Jingo-ji Temple

April 12, 2008

by Tomomi Nakashima

Where would you like to go to get a feeling for the “real” Japan? I would have to recommend you visit some temples and shrines to experience traditional architecture with a sense of space and open simplicity. A great part of Japanese culture is the enjoyment, and understanding, of the simplest of things both man-made and natural. One place where you can discover each is Jingo-ji Temple.

Jingo-ji Temple is located in Takao in the northwest of Kyoto City and is set back quite deeply on a mountainside. The temple was erected by Wakeno Kiyomaro who lived from the end of the Nara era to the beginning of the Heian era and was a person heavily involved in the formation of Heiankyo. He welcomed both Saicho, who was a priest and founding father of the Tendai Sect, and Kukai (Kobo Daishi), a priest and founding father of the Shingon Sect to the temple and invited them to make it their base of training. These actions effectively established Jingo-ji as the birthplace of buddhism in the Heian era.

The best way to get to Jingo-ji is to take a No. 8 Kyoto City bus from the downtown bus stop at Shijo-Karasuma, and the journey takes about 50 minutes. It is a little further out than other famous places for sightseeing and is surrounded by deep nature, but it is this natural location that makes it special for the changes in nature by season. For example, abundant cherry blossoms bloom in the spring, cicadas sing out loudly on summer mornings, with frogs croaking in chorus in the evening, and a blanket of white snow covers the whole area in winter. However, the temple is especially famous for the magnificent sight of maple leaves turning red in the fall. There is a very scenic path which leads to the temple and it really is beautifully serene and relaxing to stroll here. Jingo-ji Temple is also famous for “Kawarake-nage” which can be used as a charm (ma-yoke) to protect you from misfortune. “Kawarake-nage” is the action of throwing a small clay plate which resembles a biscuit down into the Kinun valley which can be seen from the garden of the Chizo-in section of the temple grounds. The view is wonderful and it is very difficult to describe its true beauty in words, so you really must go and see it with your own eyes!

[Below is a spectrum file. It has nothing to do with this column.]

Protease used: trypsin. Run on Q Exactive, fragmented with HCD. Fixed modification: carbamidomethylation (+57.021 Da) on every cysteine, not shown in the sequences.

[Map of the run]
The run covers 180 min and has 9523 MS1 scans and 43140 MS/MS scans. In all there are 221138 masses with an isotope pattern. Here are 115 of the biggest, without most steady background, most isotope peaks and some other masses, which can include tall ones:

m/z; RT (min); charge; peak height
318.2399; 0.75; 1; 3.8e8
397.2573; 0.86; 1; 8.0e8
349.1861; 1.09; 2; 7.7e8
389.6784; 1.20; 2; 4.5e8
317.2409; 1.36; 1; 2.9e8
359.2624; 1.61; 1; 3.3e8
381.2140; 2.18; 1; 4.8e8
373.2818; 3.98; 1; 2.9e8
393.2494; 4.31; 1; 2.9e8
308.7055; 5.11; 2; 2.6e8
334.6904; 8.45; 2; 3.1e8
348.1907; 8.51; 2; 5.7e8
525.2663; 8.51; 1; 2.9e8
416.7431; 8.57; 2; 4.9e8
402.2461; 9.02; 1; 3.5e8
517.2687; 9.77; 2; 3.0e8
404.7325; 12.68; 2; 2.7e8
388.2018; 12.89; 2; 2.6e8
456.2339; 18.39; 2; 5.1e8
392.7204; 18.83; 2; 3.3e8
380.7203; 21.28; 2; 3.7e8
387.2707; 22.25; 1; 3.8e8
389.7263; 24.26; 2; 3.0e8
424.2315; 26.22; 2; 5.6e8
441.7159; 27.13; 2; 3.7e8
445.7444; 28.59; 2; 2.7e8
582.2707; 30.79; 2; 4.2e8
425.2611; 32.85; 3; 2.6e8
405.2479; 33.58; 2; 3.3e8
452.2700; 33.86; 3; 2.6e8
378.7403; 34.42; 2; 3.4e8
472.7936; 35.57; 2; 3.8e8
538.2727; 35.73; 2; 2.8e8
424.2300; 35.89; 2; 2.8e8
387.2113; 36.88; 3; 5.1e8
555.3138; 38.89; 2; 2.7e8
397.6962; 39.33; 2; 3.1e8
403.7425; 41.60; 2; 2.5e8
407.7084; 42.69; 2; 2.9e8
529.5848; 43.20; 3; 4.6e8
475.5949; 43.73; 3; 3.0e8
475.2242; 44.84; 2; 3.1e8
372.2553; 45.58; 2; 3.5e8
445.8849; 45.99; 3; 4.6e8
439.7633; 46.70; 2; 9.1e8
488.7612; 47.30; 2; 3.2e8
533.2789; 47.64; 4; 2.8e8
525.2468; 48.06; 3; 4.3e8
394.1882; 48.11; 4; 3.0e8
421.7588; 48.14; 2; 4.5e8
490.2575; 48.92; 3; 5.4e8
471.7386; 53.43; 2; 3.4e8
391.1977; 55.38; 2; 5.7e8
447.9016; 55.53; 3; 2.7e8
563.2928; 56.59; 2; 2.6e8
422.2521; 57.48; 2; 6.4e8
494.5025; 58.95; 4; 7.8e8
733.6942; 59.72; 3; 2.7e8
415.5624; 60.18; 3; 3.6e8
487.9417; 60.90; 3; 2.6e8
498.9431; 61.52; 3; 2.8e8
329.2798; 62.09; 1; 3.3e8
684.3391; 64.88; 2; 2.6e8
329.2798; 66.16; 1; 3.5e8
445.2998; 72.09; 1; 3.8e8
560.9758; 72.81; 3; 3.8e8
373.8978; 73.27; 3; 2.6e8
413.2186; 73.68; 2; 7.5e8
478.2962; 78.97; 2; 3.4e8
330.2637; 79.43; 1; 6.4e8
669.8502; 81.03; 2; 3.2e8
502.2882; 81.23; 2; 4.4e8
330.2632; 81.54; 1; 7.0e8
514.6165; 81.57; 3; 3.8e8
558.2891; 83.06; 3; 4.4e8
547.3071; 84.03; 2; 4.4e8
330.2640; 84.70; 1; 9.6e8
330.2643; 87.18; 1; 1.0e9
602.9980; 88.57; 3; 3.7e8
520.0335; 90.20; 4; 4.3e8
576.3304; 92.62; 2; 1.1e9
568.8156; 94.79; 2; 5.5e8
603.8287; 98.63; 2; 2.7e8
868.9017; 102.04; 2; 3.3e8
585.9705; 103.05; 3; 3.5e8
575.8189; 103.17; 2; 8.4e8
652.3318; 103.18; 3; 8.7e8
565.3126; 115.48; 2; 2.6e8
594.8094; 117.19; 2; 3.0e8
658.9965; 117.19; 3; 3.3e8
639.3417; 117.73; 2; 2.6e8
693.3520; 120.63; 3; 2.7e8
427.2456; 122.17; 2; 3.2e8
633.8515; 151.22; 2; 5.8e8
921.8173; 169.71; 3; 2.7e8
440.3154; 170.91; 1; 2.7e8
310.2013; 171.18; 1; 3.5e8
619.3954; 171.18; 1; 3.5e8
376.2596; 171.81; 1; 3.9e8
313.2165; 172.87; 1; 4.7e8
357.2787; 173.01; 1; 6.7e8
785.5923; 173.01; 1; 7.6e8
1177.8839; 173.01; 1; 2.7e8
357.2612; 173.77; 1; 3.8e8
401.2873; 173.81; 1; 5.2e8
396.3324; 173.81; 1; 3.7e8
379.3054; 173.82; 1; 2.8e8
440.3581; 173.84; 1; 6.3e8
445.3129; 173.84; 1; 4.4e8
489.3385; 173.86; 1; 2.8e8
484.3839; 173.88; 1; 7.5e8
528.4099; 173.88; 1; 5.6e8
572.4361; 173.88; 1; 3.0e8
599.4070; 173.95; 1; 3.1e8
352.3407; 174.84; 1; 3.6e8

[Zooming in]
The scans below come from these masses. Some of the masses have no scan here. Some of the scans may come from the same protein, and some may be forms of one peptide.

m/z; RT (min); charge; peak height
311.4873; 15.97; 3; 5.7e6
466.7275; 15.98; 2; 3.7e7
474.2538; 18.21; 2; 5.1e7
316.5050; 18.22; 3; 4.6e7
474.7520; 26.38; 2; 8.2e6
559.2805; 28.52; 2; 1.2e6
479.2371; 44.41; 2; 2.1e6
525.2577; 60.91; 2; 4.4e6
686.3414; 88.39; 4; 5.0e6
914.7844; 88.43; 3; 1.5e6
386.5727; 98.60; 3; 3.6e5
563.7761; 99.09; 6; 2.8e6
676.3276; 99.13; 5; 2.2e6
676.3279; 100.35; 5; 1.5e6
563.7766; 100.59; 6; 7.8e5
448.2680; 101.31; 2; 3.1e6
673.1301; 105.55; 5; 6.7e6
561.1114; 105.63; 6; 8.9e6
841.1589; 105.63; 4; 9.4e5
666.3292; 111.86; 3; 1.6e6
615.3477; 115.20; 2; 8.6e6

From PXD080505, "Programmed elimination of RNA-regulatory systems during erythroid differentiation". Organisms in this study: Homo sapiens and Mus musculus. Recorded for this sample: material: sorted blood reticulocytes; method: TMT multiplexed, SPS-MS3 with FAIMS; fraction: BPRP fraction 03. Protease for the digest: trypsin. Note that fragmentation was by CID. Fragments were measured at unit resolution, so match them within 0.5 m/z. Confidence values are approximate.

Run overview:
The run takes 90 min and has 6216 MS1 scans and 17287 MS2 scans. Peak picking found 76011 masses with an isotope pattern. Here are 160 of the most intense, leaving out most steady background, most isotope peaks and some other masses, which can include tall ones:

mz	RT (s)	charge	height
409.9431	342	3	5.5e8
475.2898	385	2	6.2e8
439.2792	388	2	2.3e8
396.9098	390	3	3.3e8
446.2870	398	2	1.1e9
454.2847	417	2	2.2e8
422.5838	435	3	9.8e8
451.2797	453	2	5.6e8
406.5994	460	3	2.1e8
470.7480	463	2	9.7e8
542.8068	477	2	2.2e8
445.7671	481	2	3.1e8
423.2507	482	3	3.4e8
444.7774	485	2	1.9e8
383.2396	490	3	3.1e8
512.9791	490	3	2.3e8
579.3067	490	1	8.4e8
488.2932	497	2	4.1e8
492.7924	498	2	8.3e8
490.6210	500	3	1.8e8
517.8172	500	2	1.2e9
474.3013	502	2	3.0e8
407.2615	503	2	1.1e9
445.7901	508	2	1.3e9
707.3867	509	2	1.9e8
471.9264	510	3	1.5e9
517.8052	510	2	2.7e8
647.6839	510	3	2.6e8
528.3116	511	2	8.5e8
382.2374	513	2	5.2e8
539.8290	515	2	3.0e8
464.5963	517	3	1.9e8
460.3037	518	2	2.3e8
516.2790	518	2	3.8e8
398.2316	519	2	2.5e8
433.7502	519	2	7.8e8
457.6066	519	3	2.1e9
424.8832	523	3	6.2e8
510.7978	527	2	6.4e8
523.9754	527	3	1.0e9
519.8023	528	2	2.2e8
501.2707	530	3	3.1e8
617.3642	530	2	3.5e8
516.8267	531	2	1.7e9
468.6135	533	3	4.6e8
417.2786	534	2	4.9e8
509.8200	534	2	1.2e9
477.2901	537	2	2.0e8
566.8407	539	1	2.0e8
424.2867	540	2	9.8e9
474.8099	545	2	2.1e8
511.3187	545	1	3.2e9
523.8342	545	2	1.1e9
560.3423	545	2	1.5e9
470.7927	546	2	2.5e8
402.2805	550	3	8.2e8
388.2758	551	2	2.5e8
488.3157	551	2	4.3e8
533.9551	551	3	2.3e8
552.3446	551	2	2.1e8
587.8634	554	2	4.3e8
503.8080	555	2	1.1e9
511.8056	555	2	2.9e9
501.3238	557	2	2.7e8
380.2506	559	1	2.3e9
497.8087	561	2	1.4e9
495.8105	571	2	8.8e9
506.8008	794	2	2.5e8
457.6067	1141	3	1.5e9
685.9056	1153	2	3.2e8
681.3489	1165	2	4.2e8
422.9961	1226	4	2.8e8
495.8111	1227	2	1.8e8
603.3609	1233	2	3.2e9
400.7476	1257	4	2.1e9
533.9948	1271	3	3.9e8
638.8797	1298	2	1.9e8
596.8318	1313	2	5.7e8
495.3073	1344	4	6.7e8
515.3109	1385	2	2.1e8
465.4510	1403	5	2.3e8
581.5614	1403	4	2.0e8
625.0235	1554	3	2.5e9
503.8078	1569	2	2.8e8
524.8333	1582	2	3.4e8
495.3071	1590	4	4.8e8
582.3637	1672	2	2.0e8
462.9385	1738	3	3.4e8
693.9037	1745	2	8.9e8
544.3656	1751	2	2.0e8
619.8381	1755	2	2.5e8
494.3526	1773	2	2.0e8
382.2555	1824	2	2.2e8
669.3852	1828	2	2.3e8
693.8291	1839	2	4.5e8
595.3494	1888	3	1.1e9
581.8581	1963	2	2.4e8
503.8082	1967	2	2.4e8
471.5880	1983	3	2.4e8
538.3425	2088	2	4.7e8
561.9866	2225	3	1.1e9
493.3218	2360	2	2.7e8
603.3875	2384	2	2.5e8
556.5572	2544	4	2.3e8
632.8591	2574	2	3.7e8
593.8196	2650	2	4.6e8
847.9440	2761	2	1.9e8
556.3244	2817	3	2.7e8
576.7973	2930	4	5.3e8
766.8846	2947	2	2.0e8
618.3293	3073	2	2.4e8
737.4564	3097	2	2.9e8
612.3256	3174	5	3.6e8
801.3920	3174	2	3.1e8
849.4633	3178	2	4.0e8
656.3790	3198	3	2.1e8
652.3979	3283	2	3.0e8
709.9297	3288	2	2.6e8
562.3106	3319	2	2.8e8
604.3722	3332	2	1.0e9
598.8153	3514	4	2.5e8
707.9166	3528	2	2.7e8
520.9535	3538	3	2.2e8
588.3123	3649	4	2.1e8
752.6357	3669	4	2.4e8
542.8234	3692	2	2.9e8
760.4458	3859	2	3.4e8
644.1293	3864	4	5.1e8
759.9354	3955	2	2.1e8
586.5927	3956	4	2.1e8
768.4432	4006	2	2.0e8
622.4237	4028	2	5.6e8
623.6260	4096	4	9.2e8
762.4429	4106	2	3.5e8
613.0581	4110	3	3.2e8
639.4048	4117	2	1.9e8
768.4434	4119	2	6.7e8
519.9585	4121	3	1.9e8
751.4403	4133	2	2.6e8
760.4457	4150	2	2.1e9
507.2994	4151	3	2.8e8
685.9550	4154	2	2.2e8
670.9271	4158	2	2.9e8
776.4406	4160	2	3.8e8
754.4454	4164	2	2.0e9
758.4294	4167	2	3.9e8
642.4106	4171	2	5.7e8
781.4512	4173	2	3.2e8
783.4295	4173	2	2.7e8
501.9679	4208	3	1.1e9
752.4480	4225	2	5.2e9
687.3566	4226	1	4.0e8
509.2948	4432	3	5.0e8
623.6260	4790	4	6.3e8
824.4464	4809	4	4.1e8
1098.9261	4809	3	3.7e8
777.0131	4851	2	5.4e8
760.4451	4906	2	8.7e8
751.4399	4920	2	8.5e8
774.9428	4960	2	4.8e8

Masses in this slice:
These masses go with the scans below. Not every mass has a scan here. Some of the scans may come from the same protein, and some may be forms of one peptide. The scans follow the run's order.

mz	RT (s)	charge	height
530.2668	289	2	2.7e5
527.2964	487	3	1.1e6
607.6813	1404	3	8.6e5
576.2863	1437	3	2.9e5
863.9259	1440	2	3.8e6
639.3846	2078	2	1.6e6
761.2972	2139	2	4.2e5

I spoke to a visiting tourist from Hiroshima, and this is what she had to say:
“I was recommended by a friend to come here and now I know why, as this is a place really worth visiting. It is totally refreshing and the valley itself is particularly wonderful. The photos of the valley are not nearly as beautiful as seeing it with your own eyes!”If you want to enjoy Japanese culture in the heart of nature, you should go to Jingo-ji Temple. You can, of course, go there by yourself, but it is far more enjoyable to go with someone with whom you can share the experience. Please enjoy a truly relaxing time here!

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